Retired Clandestine Service Officer’s New Book Filled with Spy Stories and CIA Critique
WASHINGTON — After 34 years in the CIA — both in clandestine service and as an operations officer — Douglas London has some great stories in the life of a spy, but he also has some criticisms of the agency he’s been waiting to get off his chest. He shares both in his new book “The Recruiter: Spying and the Lost Art of American Intelligence.”
“Challenge convention, don’t be a conformist, and we’ll be the spy service we need to be,” London said at a book discussion hosted by the Center for the Study of the Presidency and Congress. “What the agency needs is that ability to innovate and take risks.”
In London’s mind, the CIA is at a critical juncture, but its path really started to diverge with the Sept. 11th, 2001 terrorist attacks.
“I tell my story of the CIA post-9/11 and pre-9/11,” London said. “If the agency is at a crossroads, I wanted my audience to understand what that crossroads was…. [and] it’s easy now to have 20/20 hindsight when I think about what it was like on 9/12.”
With panic at the certainty that there were going to be other attacks, the CIA shifted from its main purpose of foreign intelligence to a new problem-solving mission focused almost entirely on counterterrorism, London said.
And while the agency did foil potentially catastrophic terrorist plans, “we nurtured a completely different atmosphere and culture. And that change hurt the agency in terms of diversity and innovation,” he said.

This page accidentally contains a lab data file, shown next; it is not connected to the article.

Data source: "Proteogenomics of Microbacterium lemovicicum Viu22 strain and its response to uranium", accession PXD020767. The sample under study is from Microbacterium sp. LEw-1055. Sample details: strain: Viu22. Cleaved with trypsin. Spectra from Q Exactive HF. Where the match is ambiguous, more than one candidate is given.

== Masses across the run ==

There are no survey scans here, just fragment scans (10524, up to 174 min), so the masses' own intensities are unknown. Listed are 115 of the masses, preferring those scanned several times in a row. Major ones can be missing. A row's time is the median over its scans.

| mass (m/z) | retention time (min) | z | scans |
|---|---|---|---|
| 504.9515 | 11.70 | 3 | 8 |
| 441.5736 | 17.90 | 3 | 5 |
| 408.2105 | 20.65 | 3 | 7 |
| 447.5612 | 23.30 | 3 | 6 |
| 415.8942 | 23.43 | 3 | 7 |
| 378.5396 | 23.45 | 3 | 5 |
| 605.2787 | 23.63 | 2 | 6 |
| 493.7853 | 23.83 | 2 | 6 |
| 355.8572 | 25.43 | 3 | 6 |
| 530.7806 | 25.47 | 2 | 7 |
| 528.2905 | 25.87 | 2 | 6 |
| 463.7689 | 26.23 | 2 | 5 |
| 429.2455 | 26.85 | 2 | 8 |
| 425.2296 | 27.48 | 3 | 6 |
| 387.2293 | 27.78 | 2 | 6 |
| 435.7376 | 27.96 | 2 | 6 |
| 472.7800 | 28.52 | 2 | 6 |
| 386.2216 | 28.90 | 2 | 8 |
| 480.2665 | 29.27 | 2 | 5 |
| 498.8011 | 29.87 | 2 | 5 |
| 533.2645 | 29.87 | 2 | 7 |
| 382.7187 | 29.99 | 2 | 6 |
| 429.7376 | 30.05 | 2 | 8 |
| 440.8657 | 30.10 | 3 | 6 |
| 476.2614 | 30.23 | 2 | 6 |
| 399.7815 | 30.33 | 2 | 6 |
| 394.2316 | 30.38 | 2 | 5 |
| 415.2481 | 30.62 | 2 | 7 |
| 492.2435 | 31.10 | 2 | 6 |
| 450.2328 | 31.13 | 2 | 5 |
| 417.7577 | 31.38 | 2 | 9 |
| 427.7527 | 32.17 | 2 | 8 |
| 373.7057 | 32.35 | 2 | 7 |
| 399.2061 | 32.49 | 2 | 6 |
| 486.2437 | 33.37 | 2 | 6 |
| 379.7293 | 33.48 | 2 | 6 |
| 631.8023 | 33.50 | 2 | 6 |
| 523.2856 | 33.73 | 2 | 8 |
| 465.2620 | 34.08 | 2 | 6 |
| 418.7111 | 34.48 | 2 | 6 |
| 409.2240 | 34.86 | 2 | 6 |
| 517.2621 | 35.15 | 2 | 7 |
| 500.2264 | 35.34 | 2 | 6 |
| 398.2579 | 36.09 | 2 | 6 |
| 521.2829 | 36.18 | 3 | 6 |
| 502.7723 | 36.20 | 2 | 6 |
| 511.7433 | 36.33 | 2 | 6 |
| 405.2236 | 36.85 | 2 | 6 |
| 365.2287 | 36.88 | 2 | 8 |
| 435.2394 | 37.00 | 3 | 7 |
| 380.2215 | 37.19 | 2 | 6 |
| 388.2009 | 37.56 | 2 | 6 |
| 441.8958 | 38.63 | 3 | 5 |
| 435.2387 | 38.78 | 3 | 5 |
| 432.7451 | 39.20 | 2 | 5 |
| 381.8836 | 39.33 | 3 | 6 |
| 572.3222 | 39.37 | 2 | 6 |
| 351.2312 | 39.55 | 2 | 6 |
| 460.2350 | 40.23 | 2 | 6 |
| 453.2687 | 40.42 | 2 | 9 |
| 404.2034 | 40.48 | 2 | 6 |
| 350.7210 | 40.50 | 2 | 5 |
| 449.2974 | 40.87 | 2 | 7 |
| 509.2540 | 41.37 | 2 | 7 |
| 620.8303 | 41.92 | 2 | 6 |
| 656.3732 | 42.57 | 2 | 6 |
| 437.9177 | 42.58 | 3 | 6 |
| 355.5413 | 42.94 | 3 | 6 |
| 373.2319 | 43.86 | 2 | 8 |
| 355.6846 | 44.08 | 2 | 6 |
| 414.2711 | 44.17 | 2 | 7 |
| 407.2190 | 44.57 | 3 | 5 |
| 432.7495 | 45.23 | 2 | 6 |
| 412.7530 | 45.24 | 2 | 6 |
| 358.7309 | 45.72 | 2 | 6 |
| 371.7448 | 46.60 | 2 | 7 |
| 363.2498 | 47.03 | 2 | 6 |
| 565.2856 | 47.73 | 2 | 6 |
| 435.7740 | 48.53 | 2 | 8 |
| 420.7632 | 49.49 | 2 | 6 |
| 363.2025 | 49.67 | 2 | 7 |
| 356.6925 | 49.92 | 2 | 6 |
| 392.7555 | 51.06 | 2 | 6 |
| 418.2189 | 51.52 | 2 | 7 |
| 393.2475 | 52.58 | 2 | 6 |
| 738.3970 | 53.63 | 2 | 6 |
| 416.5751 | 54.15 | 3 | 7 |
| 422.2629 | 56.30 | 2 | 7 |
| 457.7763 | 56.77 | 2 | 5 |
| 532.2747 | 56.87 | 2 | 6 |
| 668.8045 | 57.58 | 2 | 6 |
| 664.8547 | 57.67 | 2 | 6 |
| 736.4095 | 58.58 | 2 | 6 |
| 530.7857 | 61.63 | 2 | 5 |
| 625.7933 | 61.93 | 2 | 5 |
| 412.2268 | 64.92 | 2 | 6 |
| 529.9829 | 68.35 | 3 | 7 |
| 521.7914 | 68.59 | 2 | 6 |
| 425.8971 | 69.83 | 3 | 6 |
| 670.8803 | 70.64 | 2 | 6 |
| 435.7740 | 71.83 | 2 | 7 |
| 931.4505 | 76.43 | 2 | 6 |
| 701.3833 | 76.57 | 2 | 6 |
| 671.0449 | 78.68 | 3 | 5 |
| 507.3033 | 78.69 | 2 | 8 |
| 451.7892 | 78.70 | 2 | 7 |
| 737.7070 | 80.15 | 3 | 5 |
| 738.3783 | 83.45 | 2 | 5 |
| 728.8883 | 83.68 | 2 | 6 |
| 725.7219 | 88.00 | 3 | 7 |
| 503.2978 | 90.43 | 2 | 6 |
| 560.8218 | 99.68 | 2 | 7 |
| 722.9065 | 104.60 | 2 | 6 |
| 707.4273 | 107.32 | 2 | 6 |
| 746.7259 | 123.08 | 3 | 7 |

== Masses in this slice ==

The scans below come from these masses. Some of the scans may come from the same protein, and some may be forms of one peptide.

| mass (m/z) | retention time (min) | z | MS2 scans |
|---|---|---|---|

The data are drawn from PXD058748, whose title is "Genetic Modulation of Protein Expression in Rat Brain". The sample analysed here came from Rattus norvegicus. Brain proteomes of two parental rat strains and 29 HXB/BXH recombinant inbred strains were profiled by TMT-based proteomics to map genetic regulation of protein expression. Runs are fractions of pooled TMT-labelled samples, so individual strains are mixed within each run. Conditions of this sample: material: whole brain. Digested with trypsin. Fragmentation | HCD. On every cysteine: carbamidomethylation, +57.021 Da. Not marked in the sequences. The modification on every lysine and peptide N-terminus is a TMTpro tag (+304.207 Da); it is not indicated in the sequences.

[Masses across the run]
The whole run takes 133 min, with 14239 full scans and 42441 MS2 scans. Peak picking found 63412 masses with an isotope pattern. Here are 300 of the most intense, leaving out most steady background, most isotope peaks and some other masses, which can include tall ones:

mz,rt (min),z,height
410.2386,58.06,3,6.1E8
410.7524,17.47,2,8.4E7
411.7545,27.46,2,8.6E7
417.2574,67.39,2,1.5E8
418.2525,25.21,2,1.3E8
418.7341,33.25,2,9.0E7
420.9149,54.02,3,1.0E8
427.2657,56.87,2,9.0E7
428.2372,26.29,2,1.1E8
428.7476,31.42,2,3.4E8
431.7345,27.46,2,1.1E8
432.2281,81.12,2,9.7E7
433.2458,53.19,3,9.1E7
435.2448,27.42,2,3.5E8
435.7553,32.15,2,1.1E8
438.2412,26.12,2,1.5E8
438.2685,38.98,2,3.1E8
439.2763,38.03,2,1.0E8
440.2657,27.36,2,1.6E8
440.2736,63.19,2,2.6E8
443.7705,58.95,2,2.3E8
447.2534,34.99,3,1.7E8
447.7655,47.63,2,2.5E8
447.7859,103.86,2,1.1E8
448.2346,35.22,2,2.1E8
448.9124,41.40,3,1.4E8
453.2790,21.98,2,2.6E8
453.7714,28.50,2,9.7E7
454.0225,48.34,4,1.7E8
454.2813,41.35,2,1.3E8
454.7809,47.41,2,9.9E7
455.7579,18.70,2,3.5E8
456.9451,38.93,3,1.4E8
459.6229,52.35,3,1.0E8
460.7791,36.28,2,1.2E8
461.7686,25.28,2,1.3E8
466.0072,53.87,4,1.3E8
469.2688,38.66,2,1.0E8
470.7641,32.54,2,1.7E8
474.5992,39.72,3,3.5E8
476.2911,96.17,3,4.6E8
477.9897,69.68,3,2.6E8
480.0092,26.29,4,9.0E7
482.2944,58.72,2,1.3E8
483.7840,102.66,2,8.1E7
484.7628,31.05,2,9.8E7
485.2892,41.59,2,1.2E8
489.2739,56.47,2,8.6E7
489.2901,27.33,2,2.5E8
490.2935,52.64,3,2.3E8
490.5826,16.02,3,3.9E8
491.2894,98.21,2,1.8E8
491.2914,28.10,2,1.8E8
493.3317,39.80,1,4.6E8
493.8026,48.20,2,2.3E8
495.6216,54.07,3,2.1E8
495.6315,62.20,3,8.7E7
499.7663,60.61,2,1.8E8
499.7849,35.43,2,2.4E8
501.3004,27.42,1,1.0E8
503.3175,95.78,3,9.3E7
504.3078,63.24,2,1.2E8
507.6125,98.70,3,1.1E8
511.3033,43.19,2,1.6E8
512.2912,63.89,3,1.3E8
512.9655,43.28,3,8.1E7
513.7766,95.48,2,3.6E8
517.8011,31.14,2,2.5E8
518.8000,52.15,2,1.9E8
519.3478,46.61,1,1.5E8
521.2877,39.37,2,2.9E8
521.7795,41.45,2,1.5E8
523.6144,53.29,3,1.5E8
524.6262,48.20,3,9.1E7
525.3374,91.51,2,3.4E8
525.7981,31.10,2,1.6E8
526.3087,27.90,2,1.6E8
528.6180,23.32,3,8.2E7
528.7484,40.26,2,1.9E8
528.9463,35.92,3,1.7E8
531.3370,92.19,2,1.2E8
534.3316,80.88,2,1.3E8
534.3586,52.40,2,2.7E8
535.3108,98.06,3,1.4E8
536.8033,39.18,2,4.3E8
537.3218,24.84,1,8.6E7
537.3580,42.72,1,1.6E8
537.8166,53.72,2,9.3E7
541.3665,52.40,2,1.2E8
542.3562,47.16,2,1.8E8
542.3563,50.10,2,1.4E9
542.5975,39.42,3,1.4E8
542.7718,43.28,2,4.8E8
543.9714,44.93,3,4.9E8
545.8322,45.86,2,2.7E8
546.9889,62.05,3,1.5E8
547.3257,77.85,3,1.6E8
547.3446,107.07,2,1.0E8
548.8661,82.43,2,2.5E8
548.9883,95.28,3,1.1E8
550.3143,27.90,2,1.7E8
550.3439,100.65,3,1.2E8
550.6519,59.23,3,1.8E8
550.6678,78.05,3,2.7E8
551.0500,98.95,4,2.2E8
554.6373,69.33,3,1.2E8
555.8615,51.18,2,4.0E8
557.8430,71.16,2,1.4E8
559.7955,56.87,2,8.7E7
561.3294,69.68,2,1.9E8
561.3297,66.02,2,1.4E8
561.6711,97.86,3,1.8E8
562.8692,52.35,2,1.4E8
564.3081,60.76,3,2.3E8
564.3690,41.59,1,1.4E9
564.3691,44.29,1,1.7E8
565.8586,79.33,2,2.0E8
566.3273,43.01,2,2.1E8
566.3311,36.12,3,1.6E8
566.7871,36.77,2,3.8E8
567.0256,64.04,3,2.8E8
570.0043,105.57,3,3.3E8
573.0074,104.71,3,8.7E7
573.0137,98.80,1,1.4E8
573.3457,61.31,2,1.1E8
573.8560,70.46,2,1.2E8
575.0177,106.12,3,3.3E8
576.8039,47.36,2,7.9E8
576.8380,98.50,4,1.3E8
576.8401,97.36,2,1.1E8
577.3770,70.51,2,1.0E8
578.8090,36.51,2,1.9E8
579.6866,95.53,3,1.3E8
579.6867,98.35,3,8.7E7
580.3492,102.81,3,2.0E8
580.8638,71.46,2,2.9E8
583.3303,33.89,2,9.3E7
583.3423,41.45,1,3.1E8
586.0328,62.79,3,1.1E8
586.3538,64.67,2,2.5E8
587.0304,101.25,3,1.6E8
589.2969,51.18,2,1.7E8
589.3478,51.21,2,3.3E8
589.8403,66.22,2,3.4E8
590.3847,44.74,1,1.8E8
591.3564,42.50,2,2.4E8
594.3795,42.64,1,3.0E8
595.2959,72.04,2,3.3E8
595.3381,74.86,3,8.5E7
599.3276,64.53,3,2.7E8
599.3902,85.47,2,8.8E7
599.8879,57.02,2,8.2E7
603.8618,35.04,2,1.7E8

Among the changes London laments were minimizing both the investment in traditional foreign intelligence and the investment in nurturing careers.
“Our ‘Find, Fix, Finish’ focus missed the opportunity to grow officers that we would need to lead,” London said. “We had nurtured a different leadership culture. And we got away from what was at our core — our credibility, our integrity…. Meanwhile, our adversaries, rivals, competitors were getting better.”
Now countries, like China, are confronting the United States with great power competition, and tradecraft has changed, with artificial intelligence and other digital technologies taking center stage in foreign surveillance.
And while London says we have the capability to handle all of these new threats, he believes CIA operations are still weakened because they lack diversity, strategy, and strong leadership. He also claims the agency’s mission has gotten too political.
But he says the CIA’s shift after 9/11 shows that the agency is capable of changing quickly, and to make a course correction, he wants it to pivot back to stealing secrets and focusing on its greatest asset — its people.
In the end, London asserts that for the U.S., “terrorism is not an existential threat — perhaps we overreacted,” and to take back its foreign intelligence mission, the CIA could move forward with a new focus and some new tactics “that will be more potent in warding off threats than tit-for-tat [retaliating symmetrically].”
“I’m still confident the CIA is the best agency in the world,” London said. “But we’re not going to be able to kill our way or simply use force… that’s not today’s great power competition landscape.”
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